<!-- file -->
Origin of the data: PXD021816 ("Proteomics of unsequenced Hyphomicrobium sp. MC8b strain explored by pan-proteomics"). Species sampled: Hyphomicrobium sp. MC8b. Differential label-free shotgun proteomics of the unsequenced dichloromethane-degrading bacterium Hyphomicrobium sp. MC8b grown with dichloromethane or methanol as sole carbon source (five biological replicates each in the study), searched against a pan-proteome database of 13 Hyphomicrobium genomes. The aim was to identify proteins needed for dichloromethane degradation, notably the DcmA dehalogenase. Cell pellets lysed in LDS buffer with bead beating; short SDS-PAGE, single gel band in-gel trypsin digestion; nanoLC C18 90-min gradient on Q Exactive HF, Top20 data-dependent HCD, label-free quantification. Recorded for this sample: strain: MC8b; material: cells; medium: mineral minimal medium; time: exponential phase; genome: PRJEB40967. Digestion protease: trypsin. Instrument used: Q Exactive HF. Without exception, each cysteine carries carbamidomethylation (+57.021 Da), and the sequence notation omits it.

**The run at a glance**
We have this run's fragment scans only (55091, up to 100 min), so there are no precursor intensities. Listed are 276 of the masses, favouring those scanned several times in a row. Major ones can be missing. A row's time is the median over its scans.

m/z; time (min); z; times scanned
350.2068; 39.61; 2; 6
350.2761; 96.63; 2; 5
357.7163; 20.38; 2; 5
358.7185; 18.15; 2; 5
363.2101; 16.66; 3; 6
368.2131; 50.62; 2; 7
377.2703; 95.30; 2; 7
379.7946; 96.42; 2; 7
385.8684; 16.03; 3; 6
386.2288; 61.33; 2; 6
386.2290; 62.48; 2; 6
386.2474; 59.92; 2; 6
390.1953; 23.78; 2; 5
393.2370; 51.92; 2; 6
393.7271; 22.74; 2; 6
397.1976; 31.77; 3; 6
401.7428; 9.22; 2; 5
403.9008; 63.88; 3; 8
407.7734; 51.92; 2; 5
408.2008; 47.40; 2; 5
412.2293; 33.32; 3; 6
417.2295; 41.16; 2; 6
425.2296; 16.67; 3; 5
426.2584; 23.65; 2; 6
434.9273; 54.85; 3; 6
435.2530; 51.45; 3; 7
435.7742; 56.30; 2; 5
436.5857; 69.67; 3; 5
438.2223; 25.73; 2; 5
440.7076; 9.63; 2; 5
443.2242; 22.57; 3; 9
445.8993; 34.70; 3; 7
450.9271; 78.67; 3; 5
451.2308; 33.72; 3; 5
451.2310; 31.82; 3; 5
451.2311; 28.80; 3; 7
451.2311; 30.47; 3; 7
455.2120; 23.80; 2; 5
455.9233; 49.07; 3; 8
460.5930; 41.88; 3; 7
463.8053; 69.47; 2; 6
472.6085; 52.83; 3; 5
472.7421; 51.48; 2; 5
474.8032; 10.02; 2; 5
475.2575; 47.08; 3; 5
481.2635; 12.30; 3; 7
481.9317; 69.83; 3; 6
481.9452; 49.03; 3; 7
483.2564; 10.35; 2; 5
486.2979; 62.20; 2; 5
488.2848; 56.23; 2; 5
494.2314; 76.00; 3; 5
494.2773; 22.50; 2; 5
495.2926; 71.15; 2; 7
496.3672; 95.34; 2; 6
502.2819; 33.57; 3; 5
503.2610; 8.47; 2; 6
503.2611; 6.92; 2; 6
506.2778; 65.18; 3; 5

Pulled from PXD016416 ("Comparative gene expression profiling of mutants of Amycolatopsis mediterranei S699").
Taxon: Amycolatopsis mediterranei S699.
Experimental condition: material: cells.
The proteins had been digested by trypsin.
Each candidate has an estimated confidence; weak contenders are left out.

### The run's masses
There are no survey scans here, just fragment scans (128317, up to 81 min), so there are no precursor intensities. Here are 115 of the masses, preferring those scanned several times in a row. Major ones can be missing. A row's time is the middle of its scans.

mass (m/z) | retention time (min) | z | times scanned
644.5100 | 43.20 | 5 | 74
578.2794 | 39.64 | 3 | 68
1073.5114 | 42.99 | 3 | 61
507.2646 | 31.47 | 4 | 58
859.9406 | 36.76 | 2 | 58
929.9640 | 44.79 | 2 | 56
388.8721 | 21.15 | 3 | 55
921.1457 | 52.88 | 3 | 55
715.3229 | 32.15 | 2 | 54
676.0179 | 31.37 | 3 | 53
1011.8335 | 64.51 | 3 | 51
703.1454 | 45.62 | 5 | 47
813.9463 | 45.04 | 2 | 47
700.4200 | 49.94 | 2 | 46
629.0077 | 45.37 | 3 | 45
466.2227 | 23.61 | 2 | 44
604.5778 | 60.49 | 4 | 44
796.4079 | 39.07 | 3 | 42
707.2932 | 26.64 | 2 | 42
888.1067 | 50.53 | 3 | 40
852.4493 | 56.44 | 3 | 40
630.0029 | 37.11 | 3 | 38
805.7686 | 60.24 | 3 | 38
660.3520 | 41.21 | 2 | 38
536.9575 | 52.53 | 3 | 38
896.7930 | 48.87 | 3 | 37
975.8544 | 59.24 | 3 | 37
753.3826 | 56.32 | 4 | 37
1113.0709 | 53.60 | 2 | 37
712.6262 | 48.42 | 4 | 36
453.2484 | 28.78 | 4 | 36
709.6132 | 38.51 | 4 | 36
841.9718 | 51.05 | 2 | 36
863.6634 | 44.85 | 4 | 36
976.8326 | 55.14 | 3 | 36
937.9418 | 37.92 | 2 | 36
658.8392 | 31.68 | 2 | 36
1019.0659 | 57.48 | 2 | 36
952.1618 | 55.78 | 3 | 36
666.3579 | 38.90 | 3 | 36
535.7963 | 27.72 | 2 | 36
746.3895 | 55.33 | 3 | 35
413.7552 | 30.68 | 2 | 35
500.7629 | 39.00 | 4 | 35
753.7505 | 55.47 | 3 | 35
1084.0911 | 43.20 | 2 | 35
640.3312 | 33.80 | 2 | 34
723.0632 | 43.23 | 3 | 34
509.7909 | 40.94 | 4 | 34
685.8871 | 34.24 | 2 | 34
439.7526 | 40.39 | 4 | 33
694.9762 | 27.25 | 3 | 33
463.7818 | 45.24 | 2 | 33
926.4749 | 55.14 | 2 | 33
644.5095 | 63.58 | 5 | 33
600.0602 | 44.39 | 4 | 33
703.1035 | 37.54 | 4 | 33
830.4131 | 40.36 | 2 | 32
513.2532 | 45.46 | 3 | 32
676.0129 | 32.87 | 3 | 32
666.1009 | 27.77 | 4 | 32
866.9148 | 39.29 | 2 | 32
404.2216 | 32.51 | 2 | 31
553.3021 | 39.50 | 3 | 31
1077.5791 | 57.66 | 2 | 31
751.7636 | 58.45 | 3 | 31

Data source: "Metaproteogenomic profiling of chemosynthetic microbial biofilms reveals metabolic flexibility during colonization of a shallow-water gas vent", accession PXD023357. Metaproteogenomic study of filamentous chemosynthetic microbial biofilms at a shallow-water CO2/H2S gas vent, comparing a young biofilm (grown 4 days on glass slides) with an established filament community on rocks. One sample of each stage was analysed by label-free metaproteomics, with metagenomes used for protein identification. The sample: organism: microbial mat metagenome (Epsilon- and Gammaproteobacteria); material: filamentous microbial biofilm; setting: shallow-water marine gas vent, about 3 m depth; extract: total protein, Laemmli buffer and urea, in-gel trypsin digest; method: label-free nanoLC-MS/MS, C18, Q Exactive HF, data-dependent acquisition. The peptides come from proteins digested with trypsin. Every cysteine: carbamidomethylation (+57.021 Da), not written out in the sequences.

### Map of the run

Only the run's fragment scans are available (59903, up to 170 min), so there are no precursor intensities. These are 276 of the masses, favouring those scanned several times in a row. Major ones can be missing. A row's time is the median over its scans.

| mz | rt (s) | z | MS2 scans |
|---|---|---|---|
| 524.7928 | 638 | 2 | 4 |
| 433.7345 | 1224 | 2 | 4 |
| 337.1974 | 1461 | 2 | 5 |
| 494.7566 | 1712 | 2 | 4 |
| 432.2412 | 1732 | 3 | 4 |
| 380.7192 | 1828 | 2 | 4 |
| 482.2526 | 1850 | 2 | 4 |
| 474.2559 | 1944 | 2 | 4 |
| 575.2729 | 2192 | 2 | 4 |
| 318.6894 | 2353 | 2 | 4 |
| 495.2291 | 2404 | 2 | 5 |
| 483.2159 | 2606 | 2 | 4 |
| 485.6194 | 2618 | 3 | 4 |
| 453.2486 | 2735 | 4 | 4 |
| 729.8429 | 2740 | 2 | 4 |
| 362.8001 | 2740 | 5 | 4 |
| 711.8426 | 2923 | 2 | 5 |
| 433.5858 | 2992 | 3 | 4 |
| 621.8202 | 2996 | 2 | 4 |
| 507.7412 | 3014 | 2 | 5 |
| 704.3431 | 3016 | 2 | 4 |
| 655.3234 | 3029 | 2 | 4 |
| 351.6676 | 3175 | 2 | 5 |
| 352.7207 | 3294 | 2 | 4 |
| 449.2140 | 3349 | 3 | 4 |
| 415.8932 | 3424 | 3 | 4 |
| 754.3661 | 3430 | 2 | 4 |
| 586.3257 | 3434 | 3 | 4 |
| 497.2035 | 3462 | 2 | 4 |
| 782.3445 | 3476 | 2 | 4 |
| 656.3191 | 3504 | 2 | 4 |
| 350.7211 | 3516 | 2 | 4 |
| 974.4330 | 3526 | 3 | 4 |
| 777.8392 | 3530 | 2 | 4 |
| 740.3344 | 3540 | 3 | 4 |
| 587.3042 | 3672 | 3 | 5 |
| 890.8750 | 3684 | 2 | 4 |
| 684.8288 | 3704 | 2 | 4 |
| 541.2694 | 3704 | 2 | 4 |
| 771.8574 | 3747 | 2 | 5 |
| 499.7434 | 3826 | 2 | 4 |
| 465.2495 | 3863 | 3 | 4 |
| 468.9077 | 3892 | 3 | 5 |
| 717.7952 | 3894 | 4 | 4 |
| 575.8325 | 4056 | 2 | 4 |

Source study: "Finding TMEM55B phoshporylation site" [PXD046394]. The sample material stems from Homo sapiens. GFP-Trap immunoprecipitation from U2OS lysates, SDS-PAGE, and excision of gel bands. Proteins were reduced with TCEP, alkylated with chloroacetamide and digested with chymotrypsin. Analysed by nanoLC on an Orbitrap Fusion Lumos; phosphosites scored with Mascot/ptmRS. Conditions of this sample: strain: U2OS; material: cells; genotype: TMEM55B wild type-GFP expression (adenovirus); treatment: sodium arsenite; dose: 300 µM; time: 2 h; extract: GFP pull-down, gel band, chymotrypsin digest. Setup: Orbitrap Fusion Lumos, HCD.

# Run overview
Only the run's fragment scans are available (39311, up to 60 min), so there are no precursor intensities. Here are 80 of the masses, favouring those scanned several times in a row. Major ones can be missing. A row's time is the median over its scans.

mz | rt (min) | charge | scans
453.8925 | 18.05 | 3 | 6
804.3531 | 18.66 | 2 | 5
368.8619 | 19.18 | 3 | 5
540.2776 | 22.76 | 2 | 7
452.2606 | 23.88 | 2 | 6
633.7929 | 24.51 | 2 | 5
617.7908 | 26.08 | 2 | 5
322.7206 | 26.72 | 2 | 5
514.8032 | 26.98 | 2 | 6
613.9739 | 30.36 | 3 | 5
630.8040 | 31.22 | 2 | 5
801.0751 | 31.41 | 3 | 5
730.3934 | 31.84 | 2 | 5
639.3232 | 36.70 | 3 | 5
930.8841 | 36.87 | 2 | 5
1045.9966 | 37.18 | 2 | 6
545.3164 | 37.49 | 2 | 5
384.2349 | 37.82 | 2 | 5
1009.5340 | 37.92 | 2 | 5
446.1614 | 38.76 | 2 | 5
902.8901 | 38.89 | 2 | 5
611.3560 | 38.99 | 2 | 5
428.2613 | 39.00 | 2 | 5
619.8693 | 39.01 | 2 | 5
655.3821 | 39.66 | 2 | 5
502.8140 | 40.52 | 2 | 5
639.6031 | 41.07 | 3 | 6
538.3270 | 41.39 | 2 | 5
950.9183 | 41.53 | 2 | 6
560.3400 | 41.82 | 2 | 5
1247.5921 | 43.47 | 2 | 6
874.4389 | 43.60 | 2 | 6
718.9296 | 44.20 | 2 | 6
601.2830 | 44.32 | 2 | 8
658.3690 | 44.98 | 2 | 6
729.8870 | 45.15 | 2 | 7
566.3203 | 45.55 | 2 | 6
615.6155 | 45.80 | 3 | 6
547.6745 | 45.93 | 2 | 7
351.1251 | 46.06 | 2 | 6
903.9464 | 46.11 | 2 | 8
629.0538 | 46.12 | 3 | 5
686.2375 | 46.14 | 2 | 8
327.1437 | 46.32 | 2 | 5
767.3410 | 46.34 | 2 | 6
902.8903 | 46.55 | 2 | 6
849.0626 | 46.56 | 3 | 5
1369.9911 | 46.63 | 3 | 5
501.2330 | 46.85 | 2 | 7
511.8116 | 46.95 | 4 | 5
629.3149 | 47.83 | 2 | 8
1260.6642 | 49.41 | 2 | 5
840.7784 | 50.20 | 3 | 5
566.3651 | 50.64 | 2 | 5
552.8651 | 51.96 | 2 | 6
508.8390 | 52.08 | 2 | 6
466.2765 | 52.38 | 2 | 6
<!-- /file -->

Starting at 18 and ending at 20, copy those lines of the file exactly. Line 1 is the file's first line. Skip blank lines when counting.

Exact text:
393.2370; 51.92; 2; 6
393.7271; 22.74; 2; 6
397.1976; 31.77; 3; 6